"Sex Criminals" #14 is the perfect example of why this series isn't just good -- it's great. While the basic plot of this series is fun in its own right, it's the storytelling that elevates it to something special. Matt Fraction and Chip Zdarsky's meta-fictional interlude has such charm that it's hard not to feel a certain sense of glee.
Just in terms of the overall story arc, there's a fair amount going on in "Sex Criminals" #14. Jon and Suzie's work for Ana is putting the two into a slightly awkward position, between Jon's early attraction for Ana and Suzie's discomfort with that fact. Myrtle continues to gather information to use against Jon and Suzie, and Suzie comes to a very uncomfortable realization about her plans for the future. All of the characters are starting to move forward, and I appreciate that the cast of "Sex Criminals" is anything but static. With each new chapter, there's an interesting progression that plays out. What's more, for those who are solely interested in plot, it's a good story.
That said, "Sex Criminals" #14 (and the series in general) is about a lot more than just its basic story. The actual storytelling here is a real treat as it plays with the nature of comics. For example, the way in which Fraction and Zdarsky portray Suzie tuning out someone else's words is hysterical; it says a lot about Suzie and portrays that in a way which makes you instantly understand what's going on, even as you start to nod in recognition of the times you've done it yourself.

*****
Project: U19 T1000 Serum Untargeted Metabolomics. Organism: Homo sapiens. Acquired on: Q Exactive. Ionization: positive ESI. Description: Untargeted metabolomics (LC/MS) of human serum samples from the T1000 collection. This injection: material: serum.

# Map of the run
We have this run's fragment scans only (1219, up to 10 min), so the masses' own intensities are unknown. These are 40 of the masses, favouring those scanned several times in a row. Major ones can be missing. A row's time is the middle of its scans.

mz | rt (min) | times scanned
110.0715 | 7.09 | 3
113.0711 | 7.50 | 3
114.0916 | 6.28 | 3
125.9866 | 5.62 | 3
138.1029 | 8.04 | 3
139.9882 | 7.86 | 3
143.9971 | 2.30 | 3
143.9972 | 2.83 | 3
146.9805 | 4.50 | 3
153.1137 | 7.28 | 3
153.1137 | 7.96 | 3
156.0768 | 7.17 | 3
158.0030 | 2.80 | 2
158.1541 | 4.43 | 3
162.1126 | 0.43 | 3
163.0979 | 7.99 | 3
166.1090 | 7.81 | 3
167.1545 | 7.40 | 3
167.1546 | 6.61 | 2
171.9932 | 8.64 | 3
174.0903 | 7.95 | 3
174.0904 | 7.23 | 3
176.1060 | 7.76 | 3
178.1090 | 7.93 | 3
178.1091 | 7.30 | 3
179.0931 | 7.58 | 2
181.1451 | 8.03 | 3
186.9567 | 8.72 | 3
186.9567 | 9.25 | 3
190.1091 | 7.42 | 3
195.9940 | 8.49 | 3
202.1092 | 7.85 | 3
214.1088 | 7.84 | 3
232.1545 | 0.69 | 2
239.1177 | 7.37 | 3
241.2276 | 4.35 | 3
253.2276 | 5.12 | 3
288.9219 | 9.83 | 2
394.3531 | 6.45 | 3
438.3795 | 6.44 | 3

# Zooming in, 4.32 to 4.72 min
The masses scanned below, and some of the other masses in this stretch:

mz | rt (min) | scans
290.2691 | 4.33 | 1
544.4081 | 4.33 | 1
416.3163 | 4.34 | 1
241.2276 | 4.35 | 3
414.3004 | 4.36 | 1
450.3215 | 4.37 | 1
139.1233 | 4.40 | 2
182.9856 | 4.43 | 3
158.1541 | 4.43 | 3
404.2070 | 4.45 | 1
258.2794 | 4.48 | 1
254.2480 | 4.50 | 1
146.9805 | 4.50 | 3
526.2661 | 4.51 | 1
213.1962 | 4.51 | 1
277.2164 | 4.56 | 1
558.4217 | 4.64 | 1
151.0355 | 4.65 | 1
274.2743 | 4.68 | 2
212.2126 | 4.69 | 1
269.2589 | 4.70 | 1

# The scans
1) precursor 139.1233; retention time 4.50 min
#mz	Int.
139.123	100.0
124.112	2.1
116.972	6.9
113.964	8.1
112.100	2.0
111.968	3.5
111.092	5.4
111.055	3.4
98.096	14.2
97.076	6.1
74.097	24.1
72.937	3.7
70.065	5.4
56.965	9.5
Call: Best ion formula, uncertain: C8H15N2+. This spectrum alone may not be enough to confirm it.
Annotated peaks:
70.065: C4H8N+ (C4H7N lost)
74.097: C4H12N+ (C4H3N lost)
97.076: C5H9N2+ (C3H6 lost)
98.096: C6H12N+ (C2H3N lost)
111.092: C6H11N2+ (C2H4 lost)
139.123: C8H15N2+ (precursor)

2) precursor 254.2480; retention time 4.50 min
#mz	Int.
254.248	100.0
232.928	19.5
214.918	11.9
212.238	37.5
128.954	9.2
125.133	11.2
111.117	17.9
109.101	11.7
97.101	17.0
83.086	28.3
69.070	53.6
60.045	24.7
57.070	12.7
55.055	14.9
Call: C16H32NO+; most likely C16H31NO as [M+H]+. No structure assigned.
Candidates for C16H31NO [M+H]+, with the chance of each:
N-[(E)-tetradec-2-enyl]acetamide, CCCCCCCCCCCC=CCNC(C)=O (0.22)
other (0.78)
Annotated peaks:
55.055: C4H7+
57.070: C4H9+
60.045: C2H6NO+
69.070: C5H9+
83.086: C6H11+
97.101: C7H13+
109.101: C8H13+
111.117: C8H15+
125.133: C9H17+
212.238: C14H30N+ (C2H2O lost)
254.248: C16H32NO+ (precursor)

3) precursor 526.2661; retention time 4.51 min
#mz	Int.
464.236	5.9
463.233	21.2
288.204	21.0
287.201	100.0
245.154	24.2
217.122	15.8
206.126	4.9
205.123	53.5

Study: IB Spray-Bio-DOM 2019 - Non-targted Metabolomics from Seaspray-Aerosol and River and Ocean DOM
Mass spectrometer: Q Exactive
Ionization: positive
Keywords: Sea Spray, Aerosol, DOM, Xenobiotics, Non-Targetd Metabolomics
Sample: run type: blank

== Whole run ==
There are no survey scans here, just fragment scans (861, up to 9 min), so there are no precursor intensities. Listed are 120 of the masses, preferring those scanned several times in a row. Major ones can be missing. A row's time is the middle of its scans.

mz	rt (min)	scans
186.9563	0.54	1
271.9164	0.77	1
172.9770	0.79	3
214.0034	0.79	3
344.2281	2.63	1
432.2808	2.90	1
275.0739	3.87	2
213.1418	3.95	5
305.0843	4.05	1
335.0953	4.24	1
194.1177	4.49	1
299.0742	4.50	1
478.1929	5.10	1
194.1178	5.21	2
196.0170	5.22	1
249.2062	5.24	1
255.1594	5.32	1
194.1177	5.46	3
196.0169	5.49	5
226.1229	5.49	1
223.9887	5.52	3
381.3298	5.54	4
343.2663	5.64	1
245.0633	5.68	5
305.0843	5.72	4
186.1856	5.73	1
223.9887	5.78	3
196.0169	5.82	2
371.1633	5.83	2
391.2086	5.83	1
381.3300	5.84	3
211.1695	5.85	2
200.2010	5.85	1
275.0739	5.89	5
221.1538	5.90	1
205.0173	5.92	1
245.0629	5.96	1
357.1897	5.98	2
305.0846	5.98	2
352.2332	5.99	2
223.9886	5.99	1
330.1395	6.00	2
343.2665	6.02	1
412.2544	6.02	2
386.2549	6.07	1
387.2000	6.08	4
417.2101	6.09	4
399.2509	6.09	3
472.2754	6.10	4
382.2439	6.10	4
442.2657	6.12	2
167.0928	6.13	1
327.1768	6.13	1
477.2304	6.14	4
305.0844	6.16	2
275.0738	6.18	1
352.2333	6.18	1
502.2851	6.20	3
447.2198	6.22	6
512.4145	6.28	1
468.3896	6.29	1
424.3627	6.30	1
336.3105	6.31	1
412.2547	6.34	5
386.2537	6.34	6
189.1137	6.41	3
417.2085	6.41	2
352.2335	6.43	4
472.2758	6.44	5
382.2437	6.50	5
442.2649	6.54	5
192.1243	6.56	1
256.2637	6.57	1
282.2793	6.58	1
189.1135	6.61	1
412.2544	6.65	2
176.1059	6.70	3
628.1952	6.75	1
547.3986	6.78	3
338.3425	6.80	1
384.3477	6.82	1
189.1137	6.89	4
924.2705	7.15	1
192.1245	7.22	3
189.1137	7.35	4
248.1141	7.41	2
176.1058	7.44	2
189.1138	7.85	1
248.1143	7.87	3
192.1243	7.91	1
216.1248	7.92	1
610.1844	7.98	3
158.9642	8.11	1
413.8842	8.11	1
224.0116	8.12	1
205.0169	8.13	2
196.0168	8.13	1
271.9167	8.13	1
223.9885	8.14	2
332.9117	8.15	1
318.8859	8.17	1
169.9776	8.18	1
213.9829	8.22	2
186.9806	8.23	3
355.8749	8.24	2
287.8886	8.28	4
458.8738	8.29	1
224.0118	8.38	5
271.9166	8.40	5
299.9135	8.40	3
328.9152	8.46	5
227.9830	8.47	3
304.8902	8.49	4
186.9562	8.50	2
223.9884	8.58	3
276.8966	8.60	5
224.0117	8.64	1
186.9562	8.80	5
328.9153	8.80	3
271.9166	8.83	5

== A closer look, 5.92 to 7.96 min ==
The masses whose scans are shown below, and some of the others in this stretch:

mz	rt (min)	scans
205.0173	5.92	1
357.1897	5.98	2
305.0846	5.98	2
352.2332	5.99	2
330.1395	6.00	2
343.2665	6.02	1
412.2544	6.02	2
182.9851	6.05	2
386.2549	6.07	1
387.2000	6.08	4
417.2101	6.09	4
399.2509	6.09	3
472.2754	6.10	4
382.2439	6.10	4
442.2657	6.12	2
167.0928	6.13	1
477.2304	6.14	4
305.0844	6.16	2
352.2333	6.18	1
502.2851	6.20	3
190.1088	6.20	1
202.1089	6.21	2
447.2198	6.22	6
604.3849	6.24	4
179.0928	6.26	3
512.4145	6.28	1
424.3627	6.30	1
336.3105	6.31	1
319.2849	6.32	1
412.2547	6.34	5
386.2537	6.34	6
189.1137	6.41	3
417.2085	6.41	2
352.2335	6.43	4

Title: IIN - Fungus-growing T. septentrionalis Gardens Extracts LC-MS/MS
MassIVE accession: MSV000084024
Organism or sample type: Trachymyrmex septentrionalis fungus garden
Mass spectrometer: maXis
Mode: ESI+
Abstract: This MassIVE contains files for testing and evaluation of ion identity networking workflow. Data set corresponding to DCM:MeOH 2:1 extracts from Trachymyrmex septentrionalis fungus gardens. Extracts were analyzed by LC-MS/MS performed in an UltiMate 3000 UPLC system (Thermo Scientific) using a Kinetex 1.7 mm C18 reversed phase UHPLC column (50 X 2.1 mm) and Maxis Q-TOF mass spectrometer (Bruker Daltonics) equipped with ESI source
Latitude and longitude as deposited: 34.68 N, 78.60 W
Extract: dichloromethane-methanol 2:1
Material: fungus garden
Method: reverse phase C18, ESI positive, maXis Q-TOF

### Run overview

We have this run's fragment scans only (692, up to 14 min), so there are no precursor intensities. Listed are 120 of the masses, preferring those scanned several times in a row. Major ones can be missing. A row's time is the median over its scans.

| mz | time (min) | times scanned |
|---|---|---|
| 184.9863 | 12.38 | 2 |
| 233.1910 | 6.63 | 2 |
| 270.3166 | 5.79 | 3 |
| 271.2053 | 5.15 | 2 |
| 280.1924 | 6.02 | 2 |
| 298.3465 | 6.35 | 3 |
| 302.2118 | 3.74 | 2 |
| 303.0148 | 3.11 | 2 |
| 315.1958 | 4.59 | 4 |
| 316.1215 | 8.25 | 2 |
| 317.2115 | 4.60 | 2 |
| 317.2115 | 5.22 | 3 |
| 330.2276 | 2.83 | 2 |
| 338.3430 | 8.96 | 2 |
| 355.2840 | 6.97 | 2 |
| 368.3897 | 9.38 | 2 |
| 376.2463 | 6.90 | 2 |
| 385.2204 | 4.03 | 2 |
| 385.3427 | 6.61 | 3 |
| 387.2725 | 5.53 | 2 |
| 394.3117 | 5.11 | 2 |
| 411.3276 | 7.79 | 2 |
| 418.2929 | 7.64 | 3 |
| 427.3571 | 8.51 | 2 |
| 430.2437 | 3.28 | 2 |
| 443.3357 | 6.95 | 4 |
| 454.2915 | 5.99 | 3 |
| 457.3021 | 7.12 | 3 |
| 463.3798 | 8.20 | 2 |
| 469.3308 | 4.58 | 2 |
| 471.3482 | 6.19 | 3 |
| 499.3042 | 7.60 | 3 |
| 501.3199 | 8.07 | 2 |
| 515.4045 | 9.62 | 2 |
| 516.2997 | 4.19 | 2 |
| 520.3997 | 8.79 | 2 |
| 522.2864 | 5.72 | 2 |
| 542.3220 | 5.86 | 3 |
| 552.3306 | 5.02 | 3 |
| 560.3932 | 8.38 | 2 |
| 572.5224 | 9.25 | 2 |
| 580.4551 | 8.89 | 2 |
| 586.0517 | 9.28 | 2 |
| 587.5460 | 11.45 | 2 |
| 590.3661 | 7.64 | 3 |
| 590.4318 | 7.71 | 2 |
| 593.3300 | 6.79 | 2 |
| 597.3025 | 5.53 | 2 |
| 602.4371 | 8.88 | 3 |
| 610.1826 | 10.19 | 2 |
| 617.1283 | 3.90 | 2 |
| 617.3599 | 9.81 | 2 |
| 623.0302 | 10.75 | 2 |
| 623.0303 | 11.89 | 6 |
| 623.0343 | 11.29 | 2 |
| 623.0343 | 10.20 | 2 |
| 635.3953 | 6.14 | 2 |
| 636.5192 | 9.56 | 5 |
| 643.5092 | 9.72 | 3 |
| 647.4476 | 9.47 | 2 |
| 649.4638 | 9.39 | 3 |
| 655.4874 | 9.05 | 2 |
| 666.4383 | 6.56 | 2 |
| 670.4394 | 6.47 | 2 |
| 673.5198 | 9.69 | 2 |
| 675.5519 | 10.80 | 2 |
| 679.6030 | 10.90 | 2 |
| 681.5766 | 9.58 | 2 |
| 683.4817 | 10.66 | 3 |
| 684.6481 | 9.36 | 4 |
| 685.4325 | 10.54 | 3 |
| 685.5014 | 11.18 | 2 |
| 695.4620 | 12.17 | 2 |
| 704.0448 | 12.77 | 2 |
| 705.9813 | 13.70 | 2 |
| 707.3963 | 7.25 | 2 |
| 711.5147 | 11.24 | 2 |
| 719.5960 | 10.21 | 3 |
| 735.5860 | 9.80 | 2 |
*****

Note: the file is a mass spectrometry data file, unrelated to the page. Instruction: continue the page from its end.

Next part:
It's when the book goes completely meta, though, that it truly sings. Fraction's script breaks the fourth wall to explain both why the next scene wasn't working and the point of both that scene and the current story arc in general. This is great, not only because it gives you an inside look at how a script comes together but also because it's a neat way of avoiding a dull and predictable confrontation while advancing the comic in a very different direction. When the veil is pulled off, it's a mixture of honesty and self-effacement, but there's never a woe-is-me moment. It's still funny, there are some great little gags like the baked goods and it wraps the scene with a moment that pulls together multiple levels of deliberate ridiculousness from the series so far. It's another reason why "Sex Criminals" #14 isn't quite like anything else on the market and why this book continues to draw readers in so well.
A lot of these gags wouldn't work without Zdarsky's contributions, of course. There's a gentle whimsy to how he draws himself and Fraction talking to one another, and that final splash involving the two is simultaneously silly and off-the-wall. There's a lot on the more serious side that works here too, though; Ana's face when she sees what Suzie's been texting, Suzie's expression when she's objectifying Jon, even the way Jon concentrates when putting together furniture. When Myrtle's slumped on the sofa and looks annoyed, well, there's no better baleful expression in comics right now. Don't mess with Myrtle.
"Sex Criminals" #14 is a comic that plays with format and structure but never loses sight of telling a story that's both interesting and genuinely fun to read. What other title would create a recap page by reprinting its Wikipedia entry, after all? Once again, money well spent; "Sex Criminals" is a book that never disappoints.